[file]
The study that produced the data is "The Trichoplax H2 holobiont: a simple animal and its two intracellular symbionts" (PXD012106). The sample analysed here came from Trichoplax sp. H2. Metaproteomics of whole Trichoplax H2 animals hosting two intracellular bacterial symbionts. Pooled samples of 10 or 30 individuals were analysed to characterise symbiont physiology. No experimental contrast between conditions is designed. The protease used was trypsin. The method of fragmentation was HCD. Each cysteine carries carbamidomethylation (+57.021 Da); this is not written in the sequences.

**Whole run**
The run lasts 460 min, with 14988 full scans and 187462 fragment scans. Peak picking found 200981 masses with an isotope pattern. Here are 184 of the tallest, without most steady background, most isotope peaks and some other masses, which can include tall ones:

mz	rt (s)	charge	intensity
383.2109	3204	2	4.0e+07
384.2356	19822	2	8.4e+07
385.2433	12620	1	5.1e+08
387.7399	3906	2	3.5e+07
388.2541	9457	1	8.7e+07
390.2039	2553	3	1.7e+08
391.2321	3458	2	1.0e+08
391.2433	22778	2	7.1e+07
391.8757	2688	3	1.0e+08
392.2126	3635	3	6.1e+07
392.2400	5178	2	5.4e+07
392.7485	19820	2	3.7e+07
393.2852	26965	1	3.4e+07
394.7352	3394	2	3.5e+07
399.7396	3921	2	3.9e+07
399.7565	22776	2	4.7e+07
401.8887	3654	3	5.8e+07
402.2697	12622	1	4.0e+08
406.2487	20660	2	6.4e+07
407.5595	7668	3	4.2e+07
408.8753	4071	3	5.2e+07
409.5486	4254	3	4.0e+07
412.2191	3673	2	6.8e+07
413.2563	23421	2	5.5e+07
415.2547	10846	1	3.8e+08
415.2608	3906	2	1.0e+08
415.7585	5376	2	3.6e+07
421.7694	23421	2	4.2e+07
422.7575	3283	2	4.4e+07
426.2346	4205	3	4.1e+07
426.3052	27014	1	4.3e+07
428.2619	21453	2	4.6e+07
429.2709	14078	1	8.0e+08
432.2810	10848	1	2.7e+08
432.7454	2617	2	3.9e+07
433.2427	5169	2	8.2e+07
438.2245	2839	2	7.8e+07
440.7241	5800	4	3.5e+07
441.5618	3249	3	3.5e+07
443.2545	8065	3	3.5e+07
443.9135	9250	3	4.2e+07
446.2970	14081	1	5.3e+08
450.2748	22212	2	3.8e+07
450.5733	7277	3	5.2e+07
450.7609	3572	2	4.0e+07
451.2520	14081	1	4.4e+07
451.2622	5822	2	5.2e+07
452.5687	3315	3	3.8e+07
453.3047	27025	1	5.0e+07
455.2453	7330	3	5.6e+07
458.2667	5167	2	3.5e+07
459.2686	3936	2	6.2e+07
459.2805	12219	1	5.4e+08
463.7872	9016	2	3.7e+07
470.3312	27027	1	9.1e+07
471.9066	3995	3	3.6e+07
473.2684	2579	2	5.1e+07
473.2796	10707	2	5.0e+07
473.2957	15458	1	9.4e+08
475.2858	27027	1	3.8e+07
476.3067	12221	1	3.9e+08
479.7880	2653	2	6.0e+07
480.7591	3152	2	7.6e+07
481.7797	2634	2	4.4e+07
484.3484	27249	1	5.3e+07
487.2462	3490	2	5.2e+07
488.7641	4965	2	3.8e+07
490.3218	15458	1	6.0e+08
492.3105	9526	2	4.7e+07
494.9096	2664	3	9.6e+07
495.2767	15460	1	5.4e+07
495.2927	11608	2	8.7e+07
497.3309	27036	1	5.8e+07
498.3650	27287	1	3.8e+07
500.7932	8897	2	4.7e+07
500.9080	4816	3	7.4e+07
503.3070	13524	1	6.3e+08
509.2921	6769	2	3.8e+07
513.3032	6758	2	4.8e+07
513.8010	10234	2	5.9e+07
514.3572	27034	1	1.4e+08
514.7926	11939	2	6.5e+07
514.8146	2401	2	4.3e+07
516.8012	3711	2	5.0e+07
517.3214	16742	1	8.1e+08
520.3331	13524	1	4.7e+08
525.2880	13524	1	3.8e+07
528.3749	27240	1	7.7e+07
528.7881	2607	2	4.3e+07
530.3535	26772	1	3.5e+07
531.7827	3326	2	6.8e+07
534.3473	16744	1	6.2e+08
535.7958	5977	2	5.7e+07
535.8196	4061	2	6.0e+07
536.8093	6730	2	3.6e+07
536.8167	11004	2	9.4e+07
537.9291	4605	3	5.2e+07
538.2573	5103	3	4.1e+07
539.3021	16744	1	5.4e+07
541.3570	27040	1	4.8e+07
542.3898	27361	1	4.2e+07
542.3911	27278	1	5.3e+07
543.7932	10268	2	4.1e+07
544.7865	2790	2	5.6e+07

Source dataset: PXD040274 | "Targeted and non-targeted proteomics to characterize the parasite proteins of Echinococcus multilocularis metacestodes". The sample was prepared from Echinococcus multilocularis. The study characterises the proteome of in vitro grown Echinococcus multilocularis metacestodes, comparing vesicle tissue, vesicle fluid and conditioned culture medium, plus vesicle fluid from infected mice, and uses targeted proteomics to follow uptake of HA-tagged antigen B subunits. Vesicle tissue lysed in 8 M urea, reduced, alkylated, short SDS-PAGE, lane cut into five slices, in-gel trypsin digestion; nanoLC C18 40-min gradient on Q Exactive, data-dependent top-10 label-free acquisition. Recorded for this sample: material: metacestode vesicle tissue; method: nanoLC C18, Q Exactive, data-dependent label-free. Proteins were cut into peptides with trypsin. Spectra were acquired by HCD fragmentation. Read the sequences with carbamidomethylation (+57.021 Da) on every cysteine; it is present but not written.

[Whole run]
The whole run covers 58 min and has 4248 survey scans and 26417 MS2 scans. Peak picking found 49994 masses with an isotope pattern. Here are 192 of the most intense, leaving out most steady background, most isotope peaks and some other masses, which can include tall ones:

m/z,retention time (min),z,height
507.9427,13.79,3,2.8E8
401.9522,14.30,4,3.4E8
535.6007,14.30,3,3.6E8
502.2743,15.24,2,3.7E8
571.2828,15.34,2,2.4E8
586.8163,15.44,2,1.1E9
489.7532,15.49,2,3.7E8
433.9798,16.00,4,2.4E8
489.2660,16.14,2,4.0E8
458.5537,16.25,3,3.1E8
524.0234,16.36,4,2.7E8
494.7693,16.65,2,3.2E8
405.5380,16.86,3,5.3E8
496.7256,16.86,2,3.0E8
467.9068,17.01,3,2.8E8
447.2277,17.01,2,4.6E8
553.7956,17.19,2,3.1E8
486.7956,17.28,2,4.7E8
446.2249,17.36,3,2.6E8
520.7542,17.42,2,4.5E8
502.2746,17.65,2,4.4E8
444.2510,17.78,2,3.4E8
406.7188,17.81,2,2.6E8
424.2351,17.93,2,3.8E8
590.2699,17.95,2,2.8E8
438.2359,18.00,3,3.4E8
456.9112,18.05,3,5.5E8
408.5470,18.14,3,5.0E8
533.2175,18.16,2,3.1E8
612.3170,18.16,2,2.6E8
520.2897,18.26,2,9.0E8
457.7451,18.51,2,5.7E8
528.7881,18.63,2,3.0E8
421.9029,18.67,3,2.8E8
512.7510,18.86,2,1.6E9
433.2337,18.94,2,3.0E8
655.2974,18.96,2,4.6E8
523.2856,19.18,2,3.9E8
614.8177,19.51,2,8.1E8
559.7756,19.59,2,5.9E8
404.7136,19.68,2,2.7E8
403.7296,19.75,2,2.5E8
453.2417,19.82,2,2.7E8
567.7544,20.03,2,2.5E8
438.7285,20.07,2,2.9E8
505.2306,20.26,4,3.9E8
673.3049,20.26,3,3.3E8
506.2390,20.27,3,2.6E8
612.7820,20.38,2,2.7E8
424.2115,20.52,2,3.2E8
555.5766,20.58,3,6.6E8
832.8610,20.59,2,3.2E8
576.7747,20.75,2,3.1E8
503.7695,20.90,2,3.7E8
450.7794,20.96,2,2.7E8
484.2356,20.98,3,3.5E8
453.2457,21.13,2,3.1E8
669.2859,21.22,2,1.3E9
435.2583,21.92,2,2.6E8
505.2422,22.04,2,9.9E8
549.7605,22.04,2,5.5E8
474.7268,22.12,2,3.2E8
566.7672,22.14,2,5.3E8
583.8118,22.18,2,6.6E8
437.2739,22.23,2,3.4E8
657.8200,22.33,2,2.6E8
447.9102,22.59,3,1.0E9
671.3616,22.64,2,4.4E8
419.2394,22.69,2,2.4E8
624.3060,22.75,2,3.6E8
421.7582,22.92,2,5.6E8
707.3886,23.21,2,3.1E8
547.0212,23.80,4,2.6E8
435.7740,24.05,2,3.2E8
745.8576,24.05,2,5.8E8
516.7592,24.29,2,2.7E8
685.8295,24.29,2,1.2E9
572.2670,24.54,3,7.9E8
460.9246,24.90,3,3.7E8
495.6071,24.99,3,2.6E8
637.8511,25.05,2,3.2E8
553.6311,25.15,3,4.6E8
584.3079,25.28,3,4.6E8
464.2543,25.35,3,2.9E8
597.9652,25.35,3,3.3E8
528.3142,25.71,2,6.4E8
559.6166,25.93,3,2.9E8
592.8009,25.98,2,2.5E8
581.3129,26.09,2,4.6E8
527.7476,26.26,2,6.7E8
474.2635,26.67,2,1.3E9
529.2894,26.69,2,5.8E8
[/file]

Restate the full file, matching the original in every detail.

The study that produced the data is "The Trichoplax H2 holobiont: a simple animal and its two intracellular symbionts" (PXD012106). The sample analysed here came from Trichoplax sp. H2. Metaproteomics of whole Trichoplax H2 animals hosting two intracellular bacterial symbionts. Pooled samples of 10 or 30 individuals were analysed to characterise symbiont physiology. No experimental contrast between conditions is designed. The protease used was trypsin. The method of fragmentation was HCD. Each cysteine carries carbamidomethylation (+57.021 Da); this is not written in the sequences.

**Whole run**
The run lasts 460 min, with 14988 full scans and 187462 fragment scans. Peak picking found 200981 masses with an isotope pattern. Here are 184 of the tallest, without most steady background, most isotope peaks and some other masses, which can include tall ones:

mz	rt (s)	charge	intensity
383.2109	3204	2	4.0e+07
384.2356	19822	2	8.4e+07
385.2433	12620	1	5.1e+08
387.7399	3906	2	3.5e+07
388.2541	9457	1	8.7e+07
390.2039	2553	3	1.7e+08
391.2321	3458	2	1.0e+08
391.2433	22778	2	7.1e+07
391.8757	2688	3	1.0e+08
392.2126	3635	3	6.1e+07
392.2400	5178	2	5.4e+07
392.7485	19820	2	3.7e+07
393.2852	26965	1	3.4e+07
394.7352	3394	2	3.5e+07
399.7396	3921	2	3.9e+07
399.7565	22776	2	4.7e+07
401.8887	3654	3	5.8e+07
402.2697	12622	1	4.0e+08
406.2487	20660	2	6.4e+07
407.5595	7668	3	4.2e+07
408.8753	4071	3	5.2e+07
409.5486	4254	3	4.0e+07
412.2191	3673	2	6.8e+07
413.2563	23421	2	5.5e+07
415.2547	10846	1	3.8e+08
415.2608	3906	2	1.0e+08
415.7585	5376	2	3.6e+07
421.7694	23421	2	4.2e+07
422.7575	3283	2	4.4e+07
426.2346	4205	3	4.1e+07
426.3052	27014	1	4.3e+07
428.2619	21453	2	4.6e+07
429.2709	14078	1	8.0e+08
432.2810	10848	1	2.7e+08
432.7454	2617	2	3.9e+07
433.2427	5169	2	8.2e+07
438.2245	2839	2	7.8e+07
440.7241	5800	4	3.5e+07
441.5618	3249	3	3.5e+07
443.2545	8065	3	3.5e+07
443.9135	9250	3	4.2e+07
446.2970	14081	1	5.3e+08
450.2748	22212	2	3.8e+07
450.5733	7277	3	5.2e+07
450.7609	3572	2	4.0e+07
451.2520	14081	1	4.4e+07
451.2622	5822	2	5.2e+07
452.5687	3315	3	3.8e+07
453.3047	27025	1	5.0e+07
455.2453	7330	3	5.6e+07
458.2667	5167	2	3.5e+07
459.2686	3936	2	6.2e+07
459.2805	12219	1	5.4e+08
463.7872	9016	2	3.7e+07
470.3312	27027	1	9.1e+07
471.9066	3995	3	3.6e+07
473.2684	2579	2	5.1e+07
473.2796	10707	2	5.0e+07
473.2957	15458	1	9.4e+08
475.2858	27027	1	3.8e+07
476.3067	12221	1	3.9e+08
479.7880	2653	2	6.0e+07
480.7591	3152	2	7.6e+07
481.7797	2634	2	4.4e+07
484.3484	27249	1	5.3e+07
487.2462	3490	2	5.2e+07
488.7641	4965	2	3.8e+07
490.3218	15458	1	6.0e+08
492.3105	9526	2	4.7e+07
494.9096	2664	3	9.6e+07
495.2767	15460	1	5.4e+07
495.2927	11608	2	8.7e+07
497.3309	27036	1	5.8e+07
498.3650	27287	1	3.8e+07
500.7932	8897	2	4.7e+07
500.9080	4816	3	7.4e+07
503.3070	13524	1	6.3e+08
509.2921	6769	2	3.8e+07
513.3032	6758	2	4.8e+07
513.8010	10234	2	5.9e+07
514.3572	27034	1	1.4e+08
514.7926	11939	2	6.5e+07
514.8146	2401	2	4.3e+07
516.8012	3711	2	5.0e+07
517.3214	16742	1	8.1e+08
520.3331	13524	1	4.7e+08
525.2880	13524	1	3.8e+07
528.3749	27240	1	7.7e+07
528.7881	2607	2	4.3e+07
530.3535	26772	1	3.5e+07
531.7827	3326	2	6.8e+07
534.3473	16744	1	6.2e+08
535.7958	5977	2	5.7e+07
535.8196	4061	2	6.0e+07
536.8093	6730	2	3.6e+07
536.8167	11004	2	9.4e+07
537.9291	4605	3	5.2e+07
538.2573	5103	3	4.1e+07
539.3021	16744	1	5.4e+07
541.3570	27040	1	4.8e+07
542.3898	27361	1	4.2e+07
542.3911	27278	1	5.3e+07
543.7932	10268	2	4.1e+07
544.7865	2790	2	5.6e+07

Source dataset: PXD040274 | "Targeted and non-targeted proteomics to characterize the parasite proteins of Echinococcus multilocularis metacestodes". The sample was prepared from Echinococcus multilocularis. The study characterises the proteome of in vitro grown Echinococcus multilocularis metacestodes, comparing vesicle tissue, vesicle fluid and conditioned culture medium, plus vesicle fluid from infected mice, and uses targeted proteomics to follow uptake of HA-tagged antigen B subunits. Vesicle tissue lysed in 8 M urea, reduced, alkylated, short SDS-PAGE, lane cut into five slices, in-gel trypsin digestion; nanoLC C18 40-min gradient on Q Exactive, data-dependent top-10 label-free acquisition. Recorded for this sample: material: metacestode vesicle tissue; method: nanoLC C18, Q Exactive, data-dependent label-free. Proteins were cut into peptides with trypsin. Spectra were acquired by HCD fragmentation. Read the sequences with carbamidomethylation (+57.021 Da) on every cysteine; it is present but not written.

[Whole run]
The whole run covers 58 min and has 4248 survey scans and 26417 MS2 scans. Peak picking found 49994 masses with an isotope pattern. Here are 192 of the most intense, leaving out most steady background, most isotope peaks and some other masses, which can include tall ones:

m/z,retention time (min),z,height
507.9427,13.79,3,2.8E8
401.9522,14.30,4,3.4E8
535.6007,14.30,3,3.6E8
502.2743,15.24,2,3.7E8
571.2828,15.34,2,2.4E8
586.8163,15.44,2,1.1E9
489.7532,15.49,2,3.7E8
433.9798,16.00,4,2.4E8
489.2660,16.14,2,4.0E8
458.5537,16.25,3,3.1E8
524.0234,16.36,4,2.7E8
494.7693,16.65,2,3.2E8
405.5380,16.86,3,5.3E8
496.7256,16.86,2,3.0E8
467.9068,17.01,3,2.8E8
447.2277,17.01,2,4.6E8
553.7956,17.19,2,3.1E8
486.7956,17.28,2,4.7E8
446.2249,17.36,3,2.6E8
520.7542,17.42,2,4.5E8
502.2746,17.65,2,4.4E8
444.2510,17.78,2,3.4E8
406.7188,17.81,2,2.6E8
424.2351,17.93,2,3.8E8
590.2699,17.95,2,2.8E8
438.2359,18.00,3,3.4E8
456.9112,18.05,3,5.5E8
408.5470,18.14,3,5.0E8
533.2175,18.16,2,3.1E8
612.3170,18.16,2,2.6E8
520.2897,18.26,2,9.0E8
457.7451,18.51,2,5.7E8
528.7881,18.63,2,3.0E8
421.9029,18.67,3,2.8E8
512.7510,18.86,2,1.6E9
433.2337,18.94,2,3.0E8
655.2974,18.96,2,4.6E8
523.2856,19.18,2,3.9E8
614.8177,19.51,2,8.1E8
559.7756,19.59,2,5.9E8
404.7136,19.68,2,2.7E8
403.7296,19.75,2,2.5E8
453.2417,19.82,2,2.7E8
567.7544,20.03,2,2.5E8
438.7285,20.07,2,2.9E8
505.2306,20.26,4,3.9E8
673.3049,20.26,3,3.3E8
506.2390,20.27,3,2.6E8
612.7820,20.38,2,2.7E8
424.2115,20.52,2,3.2E8
555.5766,20.58,3,6.6E8
832.8610,20.59,2,3.2E8
576.7747,20.75,2,3.1E8
503.7695,20.90,2,3.7E8
450.7794,20.96,2,2.7E8
484.2356,20.98,3,3.5E8
453.2457,21.13,2,3.1E8
669.2859,21.22,2,1.3E9
435.2583,21.92,2,2.6E8
505.2422,22.04,2,9.9E8
549.7605,22.04,2,5.5E8
474.7268,22.12,2,3.2E8
566.7672,22.14,2,5.3E8
583.8118,22.18,2,6.6E8
437.2739,22.23,2,3.4E8
657.8200,22.33,2,2.6E8
447.9102,22.59,3,1.0E9
671.3616,22.64,2,4.4E8
419.2394,22.69,2,2.4E8
624.3060,22.75,2,3.6E8
421.7582,22.92,2,5.6E8
707.3886,23.21,2,3.1E8
547.0212,23.80,4,2.6E8
435.7740,24.05,2,3.2E8
745.8576,24.05,2,5.8E8
516.7592,24.29,2,2.7E8
685.8295,24.29,2,1.2E9
572.2670,24.54,3,7.9E8
460.9246,24.90,3,3.7E8
495.6071,24.99,3,2.6E8
637.8511,25.05,2,3.2E8
553.6311,25.15,3,4.6E8
584.3079,25.28,3,4.6E8
464.2543,25.35,3,2.9E8
597.9652,25.35,3,3.3E8
528.3142,25.71,2,6.4E8
559.6166,25.93,3,2.9E8
592.8009,25.98,2,2.5E8
581.3129,26.09,2,4.6E8
527.7476,26.26,2,6.7E8
474.2635,26.67,2,1.3E9
529.2894,26.69,2,5.8E8